No matter what, the world has changed forever when it comes to hiring. You just don’t need as many people as you did.
This is not new. It’s been happening for a long time as technology and efficiency allowed businesses to be “leaner” although not necessarily “meaner”.
In a recent interview on NPR’s Morning Edition, David Wessel, the economics editor at The Wall Street Journal, told Renee Montagne that factories get 40 percent more output today, compared to what they got 10 years ago.
Just look at the chart. It reflects this. You’ll see that job income has been going down as a portion of GDP. We’re not paying less; we’re paying less people.
You still want the best, right? You probably feel you have even less time to ensure to find the people you want, right? Then there are three “musts” to hire right and in less time whether they are entry level or higher and no matter the job skill requirements.
Those three musts are:
- Know the job you want done.
- Know the candidate has the desire to listen.
- Know the candidate has the willingness to follow directions.
Number one is Job descriptions. They are even more necessary than they used to be. They make sure you and the candidate know what’s the job.
Are yours up to date? What was true a year ago in terms of job responsibilities is probably not true now. The best way to check is have each supervisor and manager write down what the employees that they are responsible for do. Then get each employee to write down what they really do. In my experience, there is always a big disconnect. Decide whose right and adjust the job descriptions to match.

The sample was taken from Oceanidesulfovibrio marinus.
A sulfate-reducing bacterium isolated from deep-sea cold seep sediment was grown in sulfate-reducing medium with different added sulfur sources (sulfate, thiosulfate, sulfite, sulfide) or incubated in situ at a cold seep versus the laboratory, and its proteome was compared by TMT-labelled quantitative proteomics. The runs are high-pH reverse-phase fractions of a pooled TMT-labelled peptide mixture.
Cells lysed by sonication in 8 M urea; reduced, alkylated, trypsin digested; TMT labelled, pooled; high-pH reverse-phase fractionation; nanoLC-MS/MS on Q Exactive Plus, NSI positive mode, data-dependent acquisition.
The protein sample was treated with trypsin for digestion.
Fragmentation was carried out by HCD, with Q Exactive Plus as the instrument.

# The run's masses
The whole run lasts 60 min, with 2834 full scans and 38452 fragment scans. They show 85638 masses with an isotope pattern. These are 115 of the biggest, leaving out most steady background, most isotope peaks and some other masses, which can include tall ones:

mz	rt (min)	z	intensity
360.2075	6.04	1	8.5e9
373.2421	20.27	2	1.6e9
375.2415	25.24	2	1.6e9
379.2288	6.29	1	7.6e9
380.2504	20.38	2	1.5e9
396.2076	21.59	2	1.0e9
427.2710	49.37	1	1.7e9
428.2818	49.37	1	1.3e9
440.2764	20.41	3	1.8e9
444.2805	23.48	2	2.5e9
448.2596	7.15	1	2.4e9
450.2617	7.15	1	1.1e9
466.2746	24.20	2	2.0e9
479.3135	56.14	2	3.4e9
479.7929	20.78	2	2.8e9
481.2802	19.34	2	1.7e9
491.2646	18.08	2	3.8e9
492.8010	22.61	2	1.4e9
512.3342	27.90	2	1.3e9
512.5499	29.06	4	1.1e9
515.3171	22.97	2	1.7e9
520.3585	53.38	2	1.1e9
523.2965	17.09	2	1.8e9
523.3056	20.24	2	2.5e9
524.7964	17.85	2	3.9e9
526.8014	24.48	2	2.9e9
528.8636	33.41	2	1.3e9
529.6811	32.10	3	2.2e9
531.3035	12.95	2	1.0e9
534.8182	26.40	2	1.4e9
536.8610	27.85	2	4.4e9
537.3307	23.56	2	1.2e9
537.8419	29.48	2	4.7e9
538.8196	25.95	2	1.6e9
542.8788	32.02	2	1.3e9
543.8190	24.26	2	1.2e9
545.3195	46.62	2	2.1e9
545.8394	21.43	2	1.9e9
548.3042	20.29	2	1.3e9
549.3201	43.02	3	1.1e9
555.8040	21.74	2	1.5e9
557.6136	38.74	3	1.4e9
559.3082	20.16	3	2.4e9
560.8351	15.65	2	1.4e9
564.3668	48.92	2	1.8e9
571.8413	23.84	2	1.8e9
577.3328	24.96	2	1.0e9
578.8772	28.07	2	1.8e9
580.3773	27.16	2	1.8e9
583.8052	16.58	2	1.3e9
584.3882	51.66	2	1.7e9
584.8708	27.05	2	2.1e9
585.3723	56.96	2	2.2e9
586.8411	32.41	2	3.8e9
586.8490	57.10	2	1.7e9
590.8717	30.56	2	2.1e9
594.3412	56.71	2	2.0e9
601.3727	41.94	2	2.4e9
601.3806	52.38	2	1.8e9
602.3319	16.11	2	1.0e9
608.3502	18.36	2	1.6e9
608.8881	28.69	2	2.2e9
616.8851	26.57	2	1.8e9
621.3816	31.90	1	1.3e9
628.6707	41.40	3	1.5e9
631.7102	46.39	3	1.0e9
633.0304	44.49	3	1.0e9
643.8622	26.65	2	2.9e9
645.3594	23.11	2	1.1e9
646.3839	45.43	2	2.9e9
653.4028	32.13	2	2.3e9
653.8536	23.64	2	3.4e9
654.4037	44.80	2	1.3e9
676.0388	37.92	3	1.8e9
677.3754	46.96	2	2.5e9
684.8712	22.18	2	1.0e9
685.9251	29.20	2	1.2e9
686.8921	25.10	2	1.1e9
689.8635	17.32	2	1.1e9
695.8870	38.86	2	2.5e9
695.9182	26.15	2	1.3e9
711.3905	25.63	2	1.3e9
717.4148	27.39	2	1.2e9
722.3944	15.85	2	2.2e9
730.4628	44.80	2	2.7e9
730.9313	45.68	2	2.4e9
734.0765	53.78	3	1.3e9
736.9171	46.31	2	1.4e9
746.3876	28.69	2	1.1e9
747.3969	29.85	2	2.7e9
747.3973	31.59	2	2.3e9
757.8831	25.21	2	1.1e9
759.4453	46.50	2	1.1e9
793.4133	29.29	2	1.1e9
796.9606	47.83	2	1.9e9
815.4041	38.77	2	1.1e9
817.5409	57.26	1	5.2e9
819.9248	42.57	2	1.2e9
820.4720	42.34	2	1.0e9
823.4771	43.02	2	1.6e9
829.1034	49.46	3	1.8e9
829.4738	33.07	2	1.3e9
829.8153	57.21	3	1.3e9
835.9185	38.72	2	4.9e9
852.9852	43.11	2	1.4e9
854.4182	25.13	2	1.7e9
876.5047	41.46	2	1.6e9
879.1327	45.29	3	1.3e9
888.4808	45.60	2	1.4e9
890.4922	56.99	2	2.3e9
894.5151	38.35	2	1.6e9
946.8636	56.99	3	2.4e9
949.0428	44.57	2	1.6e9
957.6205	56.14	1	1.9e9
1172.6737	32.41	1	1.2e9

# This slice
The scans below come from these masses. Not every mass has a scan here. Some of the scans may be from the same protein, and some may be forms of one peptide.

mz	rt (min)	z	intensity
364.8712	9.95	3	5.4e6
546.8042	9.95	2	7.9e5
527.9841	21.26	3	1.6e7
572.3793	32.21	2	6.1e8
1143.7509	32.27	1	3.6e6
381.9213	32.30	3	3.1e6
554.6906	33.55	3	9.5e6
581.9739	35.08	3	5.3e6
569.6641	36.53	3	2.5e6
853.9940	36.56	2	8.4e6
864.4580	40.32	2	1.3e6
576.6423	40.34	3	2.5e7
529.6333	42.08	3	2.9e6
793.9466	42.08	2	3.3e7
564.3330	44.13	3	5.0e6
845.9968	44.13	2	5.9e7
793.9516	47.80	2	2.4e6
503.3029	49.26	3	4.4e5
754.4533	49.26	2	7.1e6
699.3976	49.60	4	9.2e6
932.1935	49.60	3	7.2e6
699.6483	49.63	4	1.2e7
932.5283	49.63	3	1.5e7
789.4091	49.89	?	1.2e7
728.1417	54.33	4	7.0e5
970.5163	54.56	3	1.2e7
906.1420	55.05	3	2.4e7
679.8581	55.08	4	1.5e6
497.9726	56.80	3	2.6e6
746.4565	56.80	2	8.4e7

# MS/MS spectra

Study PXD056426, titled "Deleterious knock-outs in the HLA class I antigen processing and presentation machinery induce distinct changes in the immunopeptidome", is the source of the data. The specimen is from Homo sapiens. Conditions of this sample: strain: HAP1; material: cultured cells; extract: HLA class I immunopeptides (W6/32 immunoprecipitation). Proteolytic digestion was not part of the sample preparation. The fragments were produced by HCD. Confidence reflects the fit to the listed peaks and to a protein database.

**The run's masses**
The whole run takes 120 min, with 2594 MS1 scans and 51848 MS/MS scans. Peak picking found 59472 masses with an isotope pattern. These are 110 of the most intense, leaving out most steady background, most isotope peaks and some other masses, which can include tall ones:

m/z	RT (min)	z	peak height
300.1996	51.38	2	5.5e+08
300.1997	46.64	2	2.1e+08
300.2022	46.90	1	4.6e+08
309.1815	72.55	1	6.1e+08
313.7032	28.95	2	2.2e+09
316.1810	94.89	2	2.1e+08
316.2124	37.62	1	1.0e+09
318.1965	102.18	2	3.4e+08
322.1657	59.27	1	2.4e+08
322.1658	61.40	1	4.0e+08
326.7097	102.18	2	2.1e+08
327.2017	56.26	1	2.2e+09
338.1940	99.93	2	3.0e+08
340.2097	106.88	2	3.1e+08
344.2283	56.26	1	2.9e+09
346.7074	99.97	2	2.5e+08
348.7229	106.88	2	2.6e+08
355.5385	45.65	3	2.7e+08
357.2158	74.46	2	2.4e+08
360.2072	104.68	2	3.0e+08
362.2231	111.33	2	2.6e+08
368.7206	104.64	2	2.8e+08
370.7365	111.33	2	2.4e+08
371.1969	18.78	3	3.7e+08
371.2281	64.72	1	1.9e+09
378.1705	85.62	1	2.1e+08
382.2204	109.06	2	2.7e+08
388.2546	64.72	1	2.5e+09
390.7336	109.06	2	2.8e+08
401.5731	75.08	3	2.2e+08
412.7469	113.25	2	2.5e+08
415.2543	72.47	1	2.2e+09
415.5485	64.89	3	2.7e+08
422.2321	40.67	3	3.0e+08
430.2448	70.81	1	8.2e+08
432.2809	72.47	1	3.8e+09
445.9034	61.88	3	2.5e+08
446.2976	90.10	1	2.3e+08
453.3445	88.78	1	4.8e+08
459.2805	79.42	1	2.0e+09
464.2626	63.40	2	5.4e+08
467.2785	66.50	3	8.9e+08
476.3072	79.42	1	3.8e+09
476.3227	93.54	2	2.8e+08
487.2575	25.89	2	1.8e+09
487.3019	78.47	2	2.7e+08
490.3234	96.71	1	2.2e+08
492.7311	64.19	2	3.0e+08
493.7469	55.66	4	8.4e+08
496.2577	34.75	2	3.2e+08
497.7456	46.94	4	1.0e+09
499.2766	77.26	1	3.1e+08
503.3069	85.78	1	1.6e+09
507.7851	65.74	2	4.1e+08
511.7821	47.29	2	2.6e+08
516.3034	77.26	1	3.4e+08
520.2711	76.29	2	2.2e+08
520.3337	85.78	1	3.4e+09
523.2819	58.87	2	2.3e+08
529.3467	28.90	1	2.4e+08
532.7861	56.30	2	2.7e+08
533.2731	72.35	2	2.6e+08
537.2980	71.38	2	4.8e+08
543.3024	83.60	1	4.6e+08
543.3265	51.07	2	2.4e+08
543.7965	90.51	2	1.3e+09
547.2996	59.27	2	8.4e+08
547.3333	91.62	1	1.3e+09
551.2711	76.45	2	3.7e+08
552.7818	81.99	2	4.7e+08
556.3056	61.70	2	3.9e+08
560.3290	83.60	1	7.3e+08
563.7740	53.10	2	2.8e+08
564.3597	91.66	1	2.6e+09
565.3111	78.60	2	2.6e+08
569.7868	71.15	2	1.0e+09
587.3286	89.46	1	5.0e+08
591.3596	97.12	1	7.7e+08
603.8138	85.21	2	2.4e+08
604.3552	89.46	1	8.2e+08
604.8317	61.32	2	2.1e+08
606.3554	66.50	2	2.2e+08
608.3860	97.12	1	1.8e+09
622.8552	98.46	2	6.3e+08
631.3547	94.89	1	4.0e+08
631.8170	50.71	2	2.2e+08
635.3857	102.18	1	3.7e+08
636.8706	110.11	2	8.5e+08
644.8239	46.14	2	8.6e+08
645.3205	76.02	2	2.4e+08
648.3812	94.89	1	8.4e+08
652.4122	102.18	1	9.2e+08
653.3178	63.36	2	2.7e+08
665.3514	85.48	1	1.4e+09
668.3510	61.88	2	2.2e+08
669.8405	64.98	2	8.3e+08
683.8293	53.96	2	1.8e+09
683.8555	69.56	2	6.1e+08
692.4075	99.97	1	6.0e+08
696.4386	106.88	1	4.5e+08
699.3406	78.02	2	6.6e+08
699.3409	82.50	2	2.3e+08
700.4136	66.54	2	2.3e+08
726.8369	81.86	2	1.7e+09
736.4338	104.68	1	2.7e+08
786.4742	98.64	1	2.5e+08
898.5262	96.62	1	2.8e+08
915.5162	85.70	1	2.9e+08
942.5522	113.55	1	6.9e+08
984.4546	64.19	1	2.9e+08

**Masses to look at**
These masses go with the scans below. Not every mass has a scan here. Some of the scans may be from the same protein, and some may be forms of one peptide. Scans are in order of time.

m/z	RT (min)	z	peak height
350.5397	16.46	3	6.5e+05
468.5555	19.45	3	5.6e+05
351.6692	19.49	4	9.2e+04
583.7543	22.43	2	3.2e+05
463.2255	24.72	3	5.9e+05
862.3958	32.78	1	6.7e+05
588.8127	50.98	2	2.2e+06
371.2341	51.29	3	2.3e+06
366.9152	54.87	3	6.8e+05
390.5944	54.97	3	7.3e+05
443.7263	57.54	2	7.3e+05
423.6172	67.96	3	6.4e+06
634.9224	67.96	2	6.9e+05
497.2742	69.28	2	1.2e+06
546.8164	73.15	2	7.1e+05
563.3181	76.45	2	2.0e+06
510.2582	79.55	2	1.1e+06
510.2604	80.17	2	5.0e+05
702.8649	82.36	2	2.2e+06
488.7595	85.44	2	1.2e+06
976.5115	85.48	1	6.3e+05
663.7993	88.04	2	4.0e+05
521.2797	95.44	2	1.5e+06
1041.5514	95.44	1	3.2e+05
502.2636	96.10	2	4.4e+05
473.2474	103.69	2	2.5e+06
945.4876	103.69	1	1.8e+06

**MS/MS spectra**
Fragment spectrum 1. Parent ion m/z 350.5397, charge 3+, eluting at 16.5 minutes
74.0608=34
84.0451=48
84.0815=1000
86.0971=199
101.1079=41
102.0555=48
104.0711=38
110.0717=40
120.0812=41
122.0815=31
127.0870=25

The other two “musts” are tied to attitude. If someone has the right attitude, they will want to listen to you and others. They will demonstrate they aren’t a “loose cannon” and your company can count on them to pay attention to the direction of the business before trying to go a different way. Innovation is important but only if it’s relevant to company goals.
You can easily test both of these: ask the candidate to complete a simple task by a certain day and time. If they do it right and on time, you have a measurement of their willingness and desire for the job. They have the right attitude.
What this means for those responsible for hiring is that attitude should trump skill in the first rounds. If you weed out those who don’t comply (for whatever reason), you will only have left those who really care about the job. This saves time and money that might be spent on candidates who will wash out at the end or worse yet, after you hire them. What you see now is what you will get later.
What are your experiences either as the person doing the hiring or as the candidate?